live in.


The main obstacle then in the face of cautious optimism was the general premise. Baring in mind the dragon training promised in the title was delivered in the first film, it was vitally important that the sequel was not a retread of the first story. This is mostly done successfully with the introduction of a couple of key characters as well as vital plot points ensuring that How To Train Your Dragon 2 is not just a stepping stone to the final film in the trilogy but an enjoyable spectacle in its own right.

Dreamworks will always be viewed as inferior to Pixar but they have still put out some of the most beloved animated films of all time and How To Train Your Dragon 2 sits nicely amongst the Kung Fu Panda, Shrek and Madagascar franchises.

Inside Out – 8.5/10


The best Pixar film in years shows us it’s ok to feel sad…


I am a long time admirer of Pixar and in my opinion the best six Pixar movies stand up with the Star Wars saga or the LOTR movies or anything else you want to name. Since the release of the brilliant Toy Story 3 however, I think Pixar has sometimes struggled to hit the heady heights of their previous work. There is nothing bad about Brave or even Cars 2 but neither of those films can stand up next to Wall E or Up. Inside Out however truly can.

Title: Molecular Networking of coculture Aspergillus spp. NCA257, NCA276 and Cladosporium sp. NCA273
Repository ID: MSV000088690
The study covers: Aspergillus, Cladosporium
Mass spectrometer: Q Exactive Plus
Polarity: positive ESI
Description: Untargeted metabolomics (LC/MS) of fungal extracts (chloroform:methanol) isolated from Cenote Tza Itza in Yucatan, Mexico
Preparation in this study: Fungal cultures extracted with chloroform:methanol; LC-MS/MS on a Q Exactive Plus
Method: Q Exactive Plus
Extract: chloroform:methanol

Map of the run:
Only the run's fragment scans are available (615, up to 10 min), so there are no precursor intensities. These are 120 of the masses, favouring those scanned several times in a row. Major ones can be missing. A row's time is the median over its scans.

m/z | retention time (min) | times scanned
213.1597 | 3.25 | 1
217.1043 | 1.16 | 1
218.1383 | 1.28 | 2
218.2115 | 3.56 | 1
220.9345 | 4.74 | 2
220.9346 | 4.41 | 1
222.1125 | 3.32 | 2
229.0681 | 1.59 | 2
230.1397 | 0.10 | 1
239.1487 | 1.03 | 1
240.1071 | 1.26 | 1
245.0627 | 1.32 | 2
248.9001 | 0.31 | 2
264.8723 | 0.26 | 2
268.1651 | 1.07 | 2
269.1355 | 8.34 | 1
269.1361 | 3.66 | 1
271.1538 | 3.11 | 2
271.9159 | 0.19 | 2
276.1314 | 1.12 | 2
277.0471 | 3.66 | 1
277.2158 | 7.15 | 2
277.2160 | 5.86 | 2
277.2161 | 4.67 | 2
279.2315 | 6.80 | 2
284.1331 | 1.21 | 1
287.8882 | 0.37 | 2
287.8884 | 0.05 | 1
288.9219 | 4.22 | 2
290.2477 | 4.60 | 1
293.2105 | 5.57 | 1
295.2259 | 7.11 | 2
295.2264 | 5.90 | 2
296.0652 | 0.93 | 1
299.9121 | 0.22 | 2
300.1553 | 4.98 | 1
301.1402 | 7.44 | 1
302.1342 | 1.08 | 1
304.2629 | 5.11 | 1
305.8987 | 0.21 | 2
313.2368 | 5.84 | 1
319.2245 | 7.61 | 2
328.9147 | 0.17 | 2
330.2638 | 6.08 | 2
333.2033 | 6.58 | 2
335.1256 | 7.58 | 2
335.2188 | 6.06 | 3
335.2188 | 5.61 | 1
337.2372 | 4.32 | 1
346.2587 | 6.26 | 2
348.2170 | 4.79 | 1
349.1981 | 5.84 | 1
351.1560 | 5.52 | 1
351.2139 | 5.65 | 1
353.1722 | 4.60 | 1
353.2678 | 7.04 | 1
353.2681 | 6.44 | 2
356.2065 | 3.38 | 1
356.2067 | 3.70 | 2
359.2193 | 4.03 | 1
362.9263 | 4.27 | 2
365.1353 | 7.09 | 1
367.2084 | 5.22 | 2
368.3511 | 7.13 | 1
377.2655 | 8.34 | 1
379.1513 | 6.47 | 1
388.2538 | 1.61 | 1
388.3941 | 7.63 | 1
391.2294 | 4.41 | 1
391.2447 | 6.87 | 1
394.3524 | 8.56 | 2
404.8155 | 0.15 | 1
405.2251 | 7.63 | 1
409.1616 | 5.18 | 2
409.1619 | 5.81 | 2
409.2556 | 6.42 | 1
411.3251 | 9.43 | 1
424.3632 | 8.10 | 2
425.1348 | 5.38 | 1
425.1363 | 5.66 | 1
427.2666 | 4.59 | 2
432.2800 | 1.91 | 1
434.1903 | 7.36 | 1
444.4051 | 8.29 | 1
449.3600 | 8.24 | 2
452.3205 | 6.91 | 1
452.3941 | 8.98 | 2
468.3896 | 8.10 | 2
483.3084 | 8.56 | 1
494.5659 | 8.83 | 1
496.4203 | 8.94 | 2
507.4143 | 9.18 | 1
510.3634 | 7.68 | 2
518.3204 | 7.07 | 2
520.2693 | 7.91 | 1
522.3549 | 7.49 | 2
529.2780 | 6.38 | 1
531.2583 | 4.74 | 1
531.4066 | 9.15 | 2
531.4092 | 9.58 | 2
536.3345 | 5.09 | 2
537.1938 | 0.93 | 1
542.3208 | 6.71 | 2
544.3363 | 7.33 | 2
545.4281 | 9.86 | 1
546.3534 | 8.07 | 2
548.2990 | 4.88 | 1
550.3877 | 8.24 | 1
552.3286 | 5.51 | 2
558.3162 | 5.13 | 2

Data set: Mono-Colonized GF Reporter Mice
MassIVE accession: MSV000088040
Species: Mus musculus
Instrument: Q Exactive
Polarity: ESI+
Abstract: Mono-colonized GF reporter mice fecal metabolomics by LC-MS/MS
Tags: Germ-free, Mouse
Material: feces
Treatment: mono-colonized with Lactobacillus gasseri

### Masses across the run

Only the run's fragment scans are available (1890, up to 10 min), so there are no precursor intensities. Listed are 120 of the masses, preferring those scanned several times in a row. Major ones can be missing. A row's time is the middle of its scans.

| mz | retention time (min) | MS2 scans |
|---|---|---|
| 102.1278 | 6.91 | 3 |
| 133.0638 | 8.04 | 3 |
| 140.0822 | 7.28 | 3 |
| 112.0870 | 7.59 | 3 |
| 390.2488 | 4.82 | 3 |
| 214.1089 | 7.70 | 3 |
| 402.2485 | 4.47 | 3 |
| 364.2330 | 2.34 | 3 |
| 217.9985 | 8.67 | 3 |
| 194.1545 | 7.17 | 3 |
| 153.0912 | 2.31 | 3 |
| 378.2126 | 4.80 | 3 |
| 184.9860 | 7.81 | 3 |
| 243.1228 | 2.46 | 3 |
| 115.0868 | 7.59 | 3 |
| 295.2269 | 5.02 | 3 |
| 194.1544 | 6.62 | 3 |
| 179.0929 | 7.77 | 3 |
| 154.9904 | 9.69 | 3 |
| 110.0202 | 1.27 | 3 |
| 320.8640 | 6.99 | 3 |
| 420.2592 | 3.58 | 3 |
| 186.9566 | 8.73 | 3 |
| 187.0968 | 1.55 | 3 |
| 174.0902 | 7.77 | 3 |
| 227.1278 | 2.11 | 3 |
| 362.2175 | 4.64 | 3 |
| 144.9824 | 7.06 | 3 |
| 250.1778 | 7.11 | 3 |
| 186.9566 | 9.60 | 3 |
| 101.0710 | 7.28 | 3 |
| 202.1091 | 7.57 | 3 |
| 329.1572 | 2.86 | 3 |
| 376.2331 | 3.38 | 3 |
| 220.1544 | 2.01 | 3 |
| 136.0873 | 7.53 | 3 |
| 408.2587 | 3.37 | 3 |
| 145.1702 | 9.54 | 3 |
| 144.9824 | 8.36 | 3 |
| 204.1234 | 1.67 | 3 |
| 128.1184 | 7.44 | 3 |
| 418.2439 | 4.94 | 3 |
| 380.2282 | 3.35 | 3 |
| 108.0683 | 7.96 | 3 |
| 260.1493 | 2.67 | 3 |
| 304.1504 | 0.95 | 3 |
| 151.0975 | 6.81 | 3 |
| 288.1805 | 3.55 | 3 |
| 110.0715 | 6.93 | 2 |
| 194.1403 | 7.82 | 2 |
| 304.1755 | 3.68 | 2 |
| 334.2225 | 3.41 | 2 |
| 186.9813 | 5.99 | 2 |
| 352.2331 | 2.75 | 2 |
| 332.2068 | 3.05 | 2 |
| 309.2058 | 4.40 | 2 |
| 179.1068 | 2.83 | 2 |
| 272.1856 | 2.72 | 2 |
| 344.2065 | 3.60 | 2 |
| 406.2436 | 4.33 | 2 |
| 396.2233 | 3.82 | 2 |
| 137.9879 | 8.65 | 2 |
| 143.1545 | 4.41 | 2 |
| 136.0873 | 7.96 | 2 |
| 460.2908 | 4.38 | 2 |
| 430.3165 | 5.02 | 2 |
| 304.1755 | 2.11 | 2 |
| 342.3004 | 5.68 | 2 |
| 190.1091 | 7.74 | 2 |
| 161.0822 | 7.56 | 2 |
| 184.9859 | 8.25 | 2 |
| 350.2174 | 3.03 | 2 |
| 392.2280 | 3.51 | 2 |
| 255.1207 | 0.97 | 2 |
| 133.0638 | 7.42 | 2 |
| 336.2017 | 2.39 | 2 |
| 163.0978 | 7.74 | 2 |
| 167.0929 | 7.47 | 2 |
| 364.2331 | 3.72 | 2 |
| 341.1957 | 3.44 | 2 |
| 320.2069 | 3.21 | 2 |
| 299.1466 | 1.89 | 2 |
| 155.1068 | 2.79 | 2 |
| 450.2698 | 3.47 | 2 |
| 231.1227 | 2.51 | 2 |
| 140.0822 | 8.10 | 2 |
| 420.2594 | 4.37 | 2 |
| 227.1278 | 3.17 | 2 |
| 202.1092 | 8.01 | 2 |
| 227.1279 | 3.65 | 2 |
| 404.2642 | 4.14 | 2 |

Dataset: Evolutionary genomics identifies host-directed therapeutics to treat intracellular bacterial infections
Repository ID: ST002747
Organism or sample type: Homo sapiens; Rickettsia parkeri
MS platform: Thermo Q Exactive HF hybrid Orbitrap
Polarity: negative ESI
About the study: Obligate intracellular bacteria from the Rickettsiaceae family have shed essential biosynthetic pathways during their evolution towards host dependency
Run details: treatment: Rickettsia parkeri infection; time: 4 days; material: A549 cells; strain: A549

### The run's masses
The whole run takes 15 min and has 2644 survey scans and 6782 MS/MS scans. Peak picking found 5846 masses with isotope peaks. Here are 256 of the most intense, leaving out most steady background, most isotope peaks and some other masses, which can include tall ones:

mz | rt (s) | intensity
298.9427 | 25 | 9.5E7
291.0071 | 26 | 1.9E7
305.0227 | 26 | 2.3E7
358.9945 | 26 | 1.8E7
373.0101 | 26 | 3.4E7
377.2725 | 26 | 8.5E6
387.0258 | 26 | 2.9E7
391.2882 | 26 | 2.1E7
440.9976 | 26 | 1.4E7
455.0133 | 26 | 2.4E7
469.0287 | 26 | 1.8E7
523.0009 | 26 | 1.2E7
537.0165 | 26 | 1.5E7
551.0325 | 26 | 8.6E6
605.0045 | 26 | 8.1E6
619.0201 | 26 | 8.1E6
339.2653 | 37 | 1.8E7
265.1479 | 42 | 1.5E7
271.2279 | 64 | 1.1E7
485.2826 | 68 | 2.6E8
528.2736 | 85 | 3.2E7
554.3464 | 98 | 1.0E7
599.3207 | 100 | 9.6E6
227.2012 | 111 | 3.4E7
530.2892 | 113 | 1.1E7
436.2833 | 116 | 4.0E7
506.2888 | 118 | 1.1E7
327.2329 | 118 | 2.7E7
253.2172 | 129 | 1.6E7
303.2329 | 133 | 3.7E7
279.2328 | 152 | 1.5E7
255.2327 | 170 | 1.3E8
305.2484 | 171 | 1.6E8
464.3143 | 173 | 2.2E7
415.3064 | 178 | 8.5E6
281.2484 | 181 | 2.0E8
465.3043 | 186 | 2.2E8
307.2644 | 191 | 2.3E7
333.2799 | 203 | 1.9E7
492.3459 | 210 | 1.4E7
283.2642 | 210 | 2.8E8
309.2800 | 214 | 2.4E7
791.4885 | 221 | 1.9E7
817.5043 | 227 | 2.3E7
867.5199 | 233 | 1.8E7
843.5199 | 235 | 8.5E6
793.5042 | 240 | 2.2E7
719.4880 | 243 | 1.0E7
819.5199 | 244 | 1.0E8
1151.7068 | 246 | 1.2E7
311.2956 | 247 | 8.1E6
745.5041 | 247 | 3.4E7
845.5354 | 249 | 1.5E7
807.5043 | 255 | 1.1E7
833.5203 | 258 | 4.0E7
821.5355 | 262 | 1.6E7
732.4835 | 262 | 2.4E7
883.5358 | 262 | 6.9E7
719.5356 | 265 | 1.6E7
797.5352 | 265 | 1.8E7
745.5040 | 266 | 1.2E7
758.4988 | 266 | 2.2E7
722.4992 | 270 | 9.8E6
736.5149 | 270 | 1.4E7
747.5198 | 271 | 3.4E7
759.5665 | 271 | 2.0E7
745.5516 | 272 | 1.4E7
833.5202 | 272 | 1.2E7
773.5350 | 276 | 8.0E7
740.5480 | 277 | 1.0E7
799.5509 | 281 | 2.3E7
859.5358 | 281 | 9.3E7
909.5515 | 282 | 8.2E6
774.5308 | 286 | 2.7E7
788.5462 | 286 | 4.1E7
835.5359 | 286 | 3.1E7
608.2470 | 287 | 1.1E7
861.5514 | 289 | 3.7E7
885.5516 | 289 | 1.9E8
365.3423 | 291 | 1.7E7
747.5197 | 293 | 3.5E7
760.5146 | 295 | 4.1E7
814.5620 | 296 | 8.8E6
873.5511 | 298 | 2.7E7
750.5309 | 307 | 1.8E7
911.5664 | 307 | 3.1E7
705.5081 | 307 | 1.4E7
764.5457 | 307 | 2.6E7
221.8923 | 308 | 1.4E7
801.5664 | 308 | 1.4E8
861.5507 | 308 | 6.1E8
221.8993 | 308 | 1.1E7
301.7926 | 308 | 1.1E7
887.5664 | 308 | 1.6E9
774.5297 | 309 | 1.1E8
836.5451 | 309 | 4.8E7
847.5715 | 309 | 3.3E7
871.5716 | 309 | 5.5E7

Inside Out is a fairly simple but ingenious concept. Five emotions (Joy, Sadness, Fear, Anger and Disgust) are personified in the mind of 11 year old girl Riley and we are shown the inner mechanism that makes Riley tick.



Amy Poehler’s endless enthusiasm is perfect for Joy and Phyllis Smith (from the American Office) acts as a good counterweight as Sadness. As always with Pixar productions though it is the story itself that makes Inside Out such a triumph as well as the little details, and the all important fact that Inside Out never panders to their audience.

With Inside Out, Pixar have once again produced a film that isn’t a kids film or an adults film it is just great cinema with references to The Great Escape (1963) and Chinatown (1974) sitting nicely alongside a more contemporary nod to the Twilight Saga.

The only regret is that a truly phenomenal scene in which we see the inner workings of Riley’s parents is only explored marginally and unfortunately there are no plans for a sequel.

4 of the next 6 Pixar films are sequels so Inside Out might be the last bona fide classic the famous studio produces for a while. Don’t miss it.

Frank Turner @ Sheffield Academy


I first saw Frank Turner supporting The Gaslight Anthem at Nottingham Rock City back in March 2009. I had gone to see Gaslight but I left wowed by both Frank Turner’s songs and the incredible crowd reaction to Worse Things Happen At Sea and set closer The Ballad of Me and My Friends. From there I became a bit Frank obsessed buying both his albums and playing them to death. I became that guy who bores people at parties about an artist they have never heard of, insisting they listen to Photosynthesis or Reasons To Not Be An Idiot.


Fast forward a few years to 2012 and Frank is playing to thousands of people at Wembley Stadium. Whilst I still liked the stuff he was putting out his music didn’t feel like it was ‘mine’ any more. There is always a bit of a crisis of faith when your favourite underground act goes mainstream and I never really loved his music in the same way after that…